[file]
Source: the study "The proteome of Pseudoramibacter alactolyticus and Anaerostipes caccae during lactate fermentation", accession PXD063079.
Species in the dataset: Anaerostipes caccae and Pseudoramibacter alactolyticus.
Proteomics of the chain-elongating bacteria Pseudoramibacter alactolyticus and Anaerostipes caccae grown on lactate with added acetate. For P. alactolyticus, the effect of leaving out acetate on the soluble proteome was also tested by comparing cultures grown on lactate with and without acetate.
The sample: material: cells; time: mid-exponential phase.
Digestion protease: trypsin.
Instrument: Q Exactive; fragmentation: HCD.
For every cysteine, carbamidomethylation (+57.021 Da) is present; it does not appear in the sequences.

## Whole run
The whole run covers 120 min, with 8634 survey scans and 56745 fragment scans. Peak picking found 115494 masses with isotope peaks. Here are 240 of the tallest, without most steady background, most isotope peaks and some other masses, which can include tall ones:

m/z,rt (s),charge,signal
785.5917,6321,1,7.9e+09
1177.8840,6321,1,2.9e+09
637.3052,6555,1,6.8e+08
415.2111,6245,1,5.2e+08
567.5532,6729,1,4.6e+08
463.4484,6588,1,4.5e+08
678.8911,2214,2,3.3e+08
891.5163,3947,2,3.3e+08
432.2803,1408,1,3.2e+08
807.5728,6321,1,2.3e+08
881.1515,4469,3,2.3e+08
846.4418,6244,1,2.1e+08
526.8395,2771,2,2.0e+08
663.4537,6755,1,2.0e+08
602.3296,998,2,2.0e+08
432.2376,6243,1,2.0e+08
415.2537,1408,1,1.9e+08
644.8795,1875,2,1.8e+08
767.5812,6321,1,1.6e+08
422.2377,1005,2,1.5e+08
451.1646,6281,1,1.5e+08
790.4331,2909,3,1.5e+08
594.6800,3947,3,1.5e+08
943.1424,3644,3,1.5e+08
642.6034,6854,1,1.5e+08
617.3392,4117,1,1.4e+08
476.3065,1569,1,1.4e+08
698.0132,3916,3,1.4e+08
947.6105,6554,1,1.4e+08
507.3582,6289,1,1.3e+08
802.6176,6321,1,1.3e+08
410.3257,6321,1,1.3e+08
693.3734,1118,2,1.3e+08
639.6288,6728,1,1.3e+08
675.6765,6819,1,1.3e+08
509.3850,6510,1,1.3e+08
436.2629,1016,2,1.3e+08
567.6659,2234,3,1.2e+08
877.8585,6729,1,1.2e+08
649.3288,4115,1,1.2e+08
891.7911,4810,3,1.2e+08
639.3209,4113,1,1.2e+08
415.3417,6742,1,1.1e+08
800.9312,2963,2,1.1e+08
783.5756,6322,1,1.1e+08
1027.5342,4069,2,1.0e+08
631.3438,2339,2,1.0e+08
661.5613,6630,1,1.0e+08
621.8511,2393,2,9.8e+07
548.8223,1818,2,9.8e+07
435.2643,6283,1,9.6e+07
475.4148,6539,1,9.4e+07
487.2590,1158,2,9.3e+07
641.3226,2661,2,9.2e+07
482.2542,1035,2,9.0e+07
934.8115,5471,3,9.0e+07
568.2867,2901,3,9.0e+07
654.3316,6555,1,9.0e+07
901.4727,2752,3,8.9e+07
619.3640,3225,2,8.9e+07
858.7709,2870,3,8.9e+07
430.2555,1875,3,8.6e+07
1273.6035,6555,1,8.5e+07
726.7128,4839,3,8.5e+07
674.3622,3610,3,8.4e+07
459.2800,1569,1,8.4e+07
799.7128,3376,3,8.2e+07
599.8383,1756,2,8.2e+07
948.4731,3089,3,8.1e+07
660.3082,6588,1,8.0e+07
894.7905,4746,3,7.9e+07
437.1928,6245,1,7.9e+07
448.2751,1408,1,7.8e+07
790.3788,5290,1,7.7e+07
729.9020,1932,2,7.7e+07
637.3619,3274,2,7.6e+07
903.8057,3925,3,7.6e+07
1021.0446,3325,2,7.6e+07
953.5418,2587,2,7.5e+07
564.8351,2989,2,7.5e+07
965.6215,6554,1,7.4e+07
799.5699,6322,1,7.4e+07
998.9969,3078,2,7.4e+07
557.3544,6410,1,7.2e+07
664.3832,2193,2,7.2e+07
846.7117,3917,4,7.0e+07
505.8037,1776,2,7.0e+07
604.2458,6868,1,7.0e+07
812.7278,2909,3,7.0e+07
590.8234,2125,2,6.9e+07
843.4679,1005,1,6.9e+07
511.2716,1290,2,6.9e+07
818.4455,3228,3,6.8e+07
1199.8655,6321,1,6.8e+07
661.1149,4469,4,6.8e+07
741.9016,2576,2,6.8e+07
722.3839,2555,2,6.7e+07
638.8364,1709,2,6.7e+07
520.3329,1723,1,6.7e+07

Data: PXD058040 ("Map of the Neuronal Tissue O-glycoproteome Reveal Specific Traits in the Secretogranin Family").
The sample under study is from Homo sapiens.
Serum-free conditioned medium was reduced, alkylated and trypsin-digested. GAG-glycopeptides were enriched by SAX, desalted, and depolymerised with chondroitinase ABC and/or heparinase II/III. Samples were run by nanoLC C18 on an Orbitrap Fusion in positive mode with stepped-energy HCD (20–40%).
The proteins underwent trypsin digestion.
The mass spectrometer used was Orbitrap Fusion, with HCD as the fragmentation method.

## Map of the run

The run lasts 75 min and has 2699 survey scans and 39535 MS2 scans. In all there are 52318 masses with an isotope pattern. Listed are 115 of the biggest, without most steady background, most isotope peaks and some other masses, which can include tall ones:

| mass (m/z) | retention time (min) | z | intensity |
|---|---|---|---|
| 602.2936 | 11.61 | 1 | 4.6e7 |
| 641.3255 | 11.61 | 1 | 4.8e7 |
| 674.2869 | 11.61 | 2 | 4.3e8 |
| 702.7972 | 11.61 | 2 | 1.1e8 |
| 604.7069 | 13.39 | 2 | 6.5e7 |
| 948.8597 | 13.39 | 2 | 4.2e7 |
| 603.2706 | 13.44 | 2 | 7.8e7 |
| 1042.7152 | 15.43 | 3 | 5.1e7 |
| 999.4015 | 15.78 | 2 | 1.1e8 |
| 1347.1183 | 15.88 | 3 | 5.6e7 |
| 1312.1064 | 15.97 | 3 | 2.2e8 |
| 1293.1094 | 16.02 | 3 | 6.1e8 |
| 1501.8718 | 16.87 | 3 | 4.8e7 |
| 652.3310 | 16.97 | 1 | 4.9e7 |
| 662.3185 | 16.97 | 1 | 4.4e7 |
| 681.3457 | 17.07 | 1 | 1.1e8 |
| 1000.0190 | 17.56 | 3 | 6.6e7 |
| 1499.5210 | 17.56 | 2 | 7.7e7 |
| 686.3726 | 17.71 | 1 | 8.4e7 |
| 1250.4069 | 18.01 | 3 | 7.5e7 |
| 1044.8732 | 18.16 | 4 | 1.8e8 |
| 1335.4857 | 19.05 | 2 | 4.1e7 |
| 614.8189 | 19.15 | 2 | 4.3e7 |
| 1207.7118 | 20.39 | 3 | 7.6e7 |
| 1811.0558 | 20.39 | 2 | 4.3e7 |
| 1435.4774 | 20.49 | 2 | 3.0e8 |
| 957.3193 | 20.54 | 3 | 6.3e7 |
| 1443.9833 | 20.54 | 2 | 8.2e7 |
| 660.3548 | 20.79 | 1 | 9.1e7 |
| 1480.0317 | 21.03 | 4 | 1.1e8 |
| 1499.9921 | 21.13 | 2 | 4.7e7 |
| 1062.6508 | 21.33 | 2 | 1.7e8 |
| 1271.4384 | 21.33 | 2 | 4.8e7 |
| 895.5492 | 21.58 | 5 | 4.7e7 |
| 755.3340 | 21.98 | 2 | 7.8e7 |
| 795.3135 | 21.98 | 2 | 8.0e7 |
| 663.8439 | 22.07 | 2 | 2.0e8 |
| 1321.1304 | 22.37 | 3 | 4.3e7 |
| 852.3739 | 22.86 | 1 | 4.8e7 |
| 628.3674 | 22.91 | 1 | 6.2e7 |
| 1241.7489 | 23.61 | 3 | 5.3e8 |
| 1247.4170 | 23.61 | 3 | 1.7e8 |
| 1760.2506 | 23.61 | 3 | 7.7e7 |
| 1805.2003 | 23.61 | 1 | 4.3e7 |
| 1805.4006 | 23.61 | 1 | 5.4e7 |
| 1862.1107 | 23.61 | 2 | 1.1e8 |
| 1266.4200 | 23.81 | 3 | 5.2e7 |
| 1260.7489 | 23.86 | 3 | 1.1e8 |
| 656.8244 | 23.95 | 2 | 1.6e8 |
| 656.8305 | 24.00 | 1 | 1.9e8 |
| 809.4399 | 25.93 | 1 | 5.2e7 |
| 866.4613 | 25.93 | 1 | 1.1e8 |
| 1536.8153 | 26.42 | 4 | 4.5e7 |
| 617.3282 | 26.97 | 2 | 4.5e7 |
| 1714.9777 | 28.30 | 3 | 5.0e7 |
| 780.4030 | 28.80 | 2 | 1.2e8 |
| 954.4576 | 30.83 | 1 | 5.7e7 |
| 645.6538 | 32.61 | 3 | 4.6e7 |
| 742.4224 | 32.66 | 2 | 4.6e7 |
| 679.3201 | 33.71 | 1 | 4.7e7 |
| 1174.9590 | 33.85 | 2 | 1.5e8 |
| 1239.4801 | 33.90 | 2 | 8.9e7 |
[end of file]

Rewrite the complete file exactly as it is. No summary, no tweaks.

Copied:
Source: the study "The proteome of Pseudoramibacter alactolyticus and Anaerostipes caccae during lactate fermentation", accession PXD063079.
Species in the dataset: Anaerostipes caccae and Pseudoramibacter alactolyticus.
Proteomics of the chain-elongating bacteria Pseudoramibacter alactolyticus and Anaerostipes caccae grown on lactate with added acetate. For P. alactolyticus, the effect of leaving out acetate on the soluble proteome was also tested by comparing cultures grown on lactate with and without acetate.
The sample: material: cells; time: mid-exponential phase.
Digestion protease: trypsin.
Instrument: Q Exactive; fragmentation: HCD.
For every cysteine, carbamidomethylation (+57.021 Da) is present; it does not appear in the sequences.

## Whole run
The whole run covers 120 min, with 8634 survey scans and 56745 fragment scans. Peak picking found 115494 masses with isotope peaks. Here are 240 of the tallest, without most steady background, most isotope peaks and some other masses, which can include tall ones:

m/z,rt (s),charge,signal
785.5917,6321,1,7.9e+09
1177.8840,6321,1,2.9e+09
637.3052,6555,1,6.8e+08
415.2111,6245,1,5.2e+08
567.5532,6729,1,4.6e+08
463.4484,6588,1,4.5e+08
678.8911,2214,2,3.3e+08
891.5163,3947,2,3.3e+08
432.2803,1408,1,3.2e+08
807.5728,6321,1,2.3e+08
881.1515,4469,3,2.3e+08
846.4418,6244,1,2.1e+08
526.8395,2771,2,2.0e+08
663.4537,6755,1,2.0e+08
602.3296,998,2,2.0e+08
432.2376,6243,1,2.0e+08
415.2537,1408,1,1.9e+08
644.8795,1875,2,1.8e+08
767.5812,6321,1,1.6e+08
422.2377,1005,2,1.5e+08
451.1646,6281,1,1.5e+08
790.4331,2909,3,1.5e+08
594.6800,3947,3,1.5e+08
943.1424,3644,3,1.5e+08
642.6034,6854,1,1.5e+08
617.3392,4117,1,1.4e+08
476.3065,1569,1,1.4e+08
698.0132,3916,3,1.4e+08
947.6105,6554,1,1.4e+08
507.3582,6289,1,1.3e+08
802.6176,6321,1,1.3e+08
410.3257,6321,1,1.3e+08
693.3734,1118,2,1.3e+08
639.6288,6728,1,1.3e+08
675.6765,6819,1,1.3e+08
509.3850,6510,1,1.3e+08
436.2629,1016,2,1.3e+08
567.6659,2234,3,1.2e+08
877.8585,6729,1,1.2e+08
649.3288,4115,1,1.2e+08
891.7911,4810,3,1.2e+08
639.3209,4113,1,1.2e+08
415.3417,6742,1,1.1e+08
800.9312,2963,2,1.1e+08
783.5756,6322,1,1.1e+08
1027.5342,4069,2,1.0e+08
631.3438,2339,2,1.0e+08
661.5613,6630,1,1.0e+08
621.8511,2393,2,9.8e+07
548.8223,1818,2,9.8e+07
435.2643,6283,1,9.6e+07
475.4148,6539,1,9.4e+07
487.2590,1158,2,9.3e+07
641.3226,2661,2,9.2e+07
482.2542,1035,2,9.0e+07
934.8115,5471,3,9.0e+07
568.2867,2901,3,9.0e+07
654.3316,6555,1,9.0e+07
901.4727,2752,3,8.9e+07
619.3640,3225,2,8.9e+07
858.7709,2870,3,8.9e+07
430.2555,1875,3,8.6e+07
1273.6035,6555,1,8.5e+07
726.7128,4839,3,8.5e+07
674.3622,3610,3,8.4e+07
459.2800,1569,1,8.4e+07
799.7128,3376,3,8.2e+07
599.8383,1756,2,8.2e+07
948.4731,3089,3,8.1e+07
660.3082,6588,1,8.0e+07
894.7905,4746,3,7.9e+07
437.1928,6245,1,7.9e+07
448.2751,1408,1,7.8e+07
790.3788,5290,1,7.7e+07
729.9020,1932,2,7.7e+07
637.3619,3274,2,7.6e+07
903.8057,3925,3,7.6e+07
1021.0446,3325,2,7.6e+07
953.5418,2587,2,7.5e+07
564.8351,2989,2,7.5e+07
965.6215,6554,1,7.4e+07
799.5699,6322,1,7.4e+07
998.9969,3078,2,7.4e+07
557.3544,6410,1,7.2e+07
664.3832,2193,2,7.2e+07
846.7117,3917,4,7.0e+07
505.8037,1776,2,7.0e+07
604.2458,6868,1,7.0e+07
812.7278,2909,3,7.0e+07
590.8234,2125,2,6.9e+07
843.4679,1005,1,6.9e+07
511.2716,1290,2,6.9e+07
818.4455,3228,3,6.8e+07
1199.8655,6321,1,6.8e+07
661.1149,4469,4,6.8e+07
741.9016,2576,2,6.8e+07
722.3839,2555,2,6.7e+07
638.8364,1709,2,6.7e+07
520.3329,1723,1,6.7e+07

Data: PXD058040 ("Map of the Neuronal Tissue O-glycoproteome Reveal Specific Traits in the Secretogranin Family").
The sample under study is from Homo sapiens.
Serum-free conditioned medium was reduced, alkylated and trypsin-digested. GAG-glycopeptides were enriched by SAX, desalted, and depolymerised with chondroitinase ABC and/or heparinase II/III. Samples were run by nanoLC C18 on an Orbitrap Fusion in positive mode with stepped-energy HCD (20–40%).
The proteins underwent trypsin digestion.
The mass spectrometer used was Orbitrap Fusion, with HCD as the fragmentation method.

## Map of the run

The run lasts 75 min and has 2699 survey scans and 39535 MS2 scans. In all there are 52318 masses with an isotope pattern. Listed are 115 of the biggest, without most steady background, most isotope peaks and some other masses, which can include tall ones:

| mass (m/z) | retention time (min) | z | intensity |
|---|---|---|---|
| 602.2936 | 11.61 | 1 | 4.6e7 |
| 641.3255 | 11.61 | 1 | 4.8e7 |
| 674.2869 | 11.61 | 2 | 4.3e8 |
| 702.7972 | 11.61 | 2 | 1.1e8 |
| 604.7069 | 13.39 | 2 | 6.5e7 |
| 948.8597 | 13.39 | 2 | 4.2e7 |
| 603.2706 | 13.44 | 2 | 7.8e7 |
| 1042.7152 | 15.43 | 3 | 5.1e7 |
| 999.4015 | 15.78 | 2 | 1.1e8 |
| 1347.1183 | 15.88 | 3 | 5.6e7 |
| 1312.1064 | 15.97 | 3 | 2.2e8 |
| 1293.1094 | 16.02 | 3 | 6.1e8 |
| 1501.8718 | 16.87 | 3 | 4.8e7 |
| 652.3310 | 16.97 | 1 | 4.9e7 |
| 662.3185 | 16.97 | 1 | 4.4e7 |
| 681.3457 | 17.07 | 1 | 1.1e8 |
| 1000.0190 | 17.56 | 3 | 6.6e7 |
| 1499.5210 | 17.56 | 2 | 7.7e7 |
| 686.3726 | 17.71 | 1 | 8.4e7 |
| 1250.4069 | 18.01 | 3 | 7.5e7 |
| 1044.8732 | 18.16 | 4 | 1.8e8 |
| 1335.4857 | 19.05 | 2 | 4.1e7 |
| 614.8189 | 19.15 | 2 | 4.3e7 |
| 1207.7118 | 20.39 | 3 | 7.6e7 |
| 1811.0558 | 20.39 | 2 | 4.3e7 |
| 1435.4774 | 20.49 | 2 | 3.0e8 |
| 957.3193 | 20.54 | 3 | 6.3e7 |
| 1443.9833 | 20.54 | 2 | 8.2e7 |
| 660.3548 | 20.79 | 1 | 9.1e7 |
| 1480.0317 | 21.03 | 4 | 1.1e8 |
| 1499.9921 | 21.13 | 2 | 4.7e7 |
| 1062.6508 | 21.33 | 2 | 1.7e8 |
| 1271.4384 | 21.33 | 2 | 4.8e7 |
| 895.5492 | 21.58 | 5 | 4.7e7 |
| 755.3340 | 21.98 | 2 | 7.8e7 |
| 795.3135 | 21.98 | 2 | 8.0e7 |
| 663.8439 | 22.07 | 2 | 2.0e8 |
| 1321.1304 | 22.37 | 3 | 4.3e7 |
| 852.3739 | 22.86 | 1 | 4.8e7 |
| 628.3674 | 22.91 | 1 | 6.2e7 |
| 1241.7489 | 23.61 | 3 | 5.3e8 |
| 1247.4170 | 23.61 | 3 | 1.7e8 |
| 1760.2506 | 23.61 | 3 | 7.7e7 |
| 1805.2003 | 23.61 | 1 | 4.3e7 |
| 1805.4006 | 23.61 | 1 | 5.4e7 |
| 1862.1107 | 23.61 | 2 | 1.1e8 |
| 1266.4200 | 23.81 | 3 | 5.2e7 |
| 1260.7489 | 23.86 | 3 | 1.1e8 |
| 656.8244 | 23.95 | 2 | 1.6e8 |
| 656.8305 | 24.00 | 1 | 1.9e8 |
| 809.4399 | 25.93 | 1 | 5.2e7 |
| 866.4613 | 25.93 | 1 | 1.1e8 |
| 1536.8153 | 26.42 | 4 | 4.5e7 |
| 617.3282 | 26.97 | 2 | 4.5e7 |
| 1714.9777 | 28.30 | 3 | 5.0e7 |
| 780.4030 | 28.80 | 2 | 1.2e8 |
| 954.4576 | 30.83 | 1 | 5.7e7 |
| 645.6538 | 32.61 | 3 | 4.6e7 |
| 742.4224 | 32.66 | 2 | 4.6e7 |
| 679.3201 | 33.71 | 1 | 4.7e7 |
| 1174.9590 | 33.85 | 2 | 1.5e8 |
| 1239.4801 | 33.90 | 2 | 8.9e7 |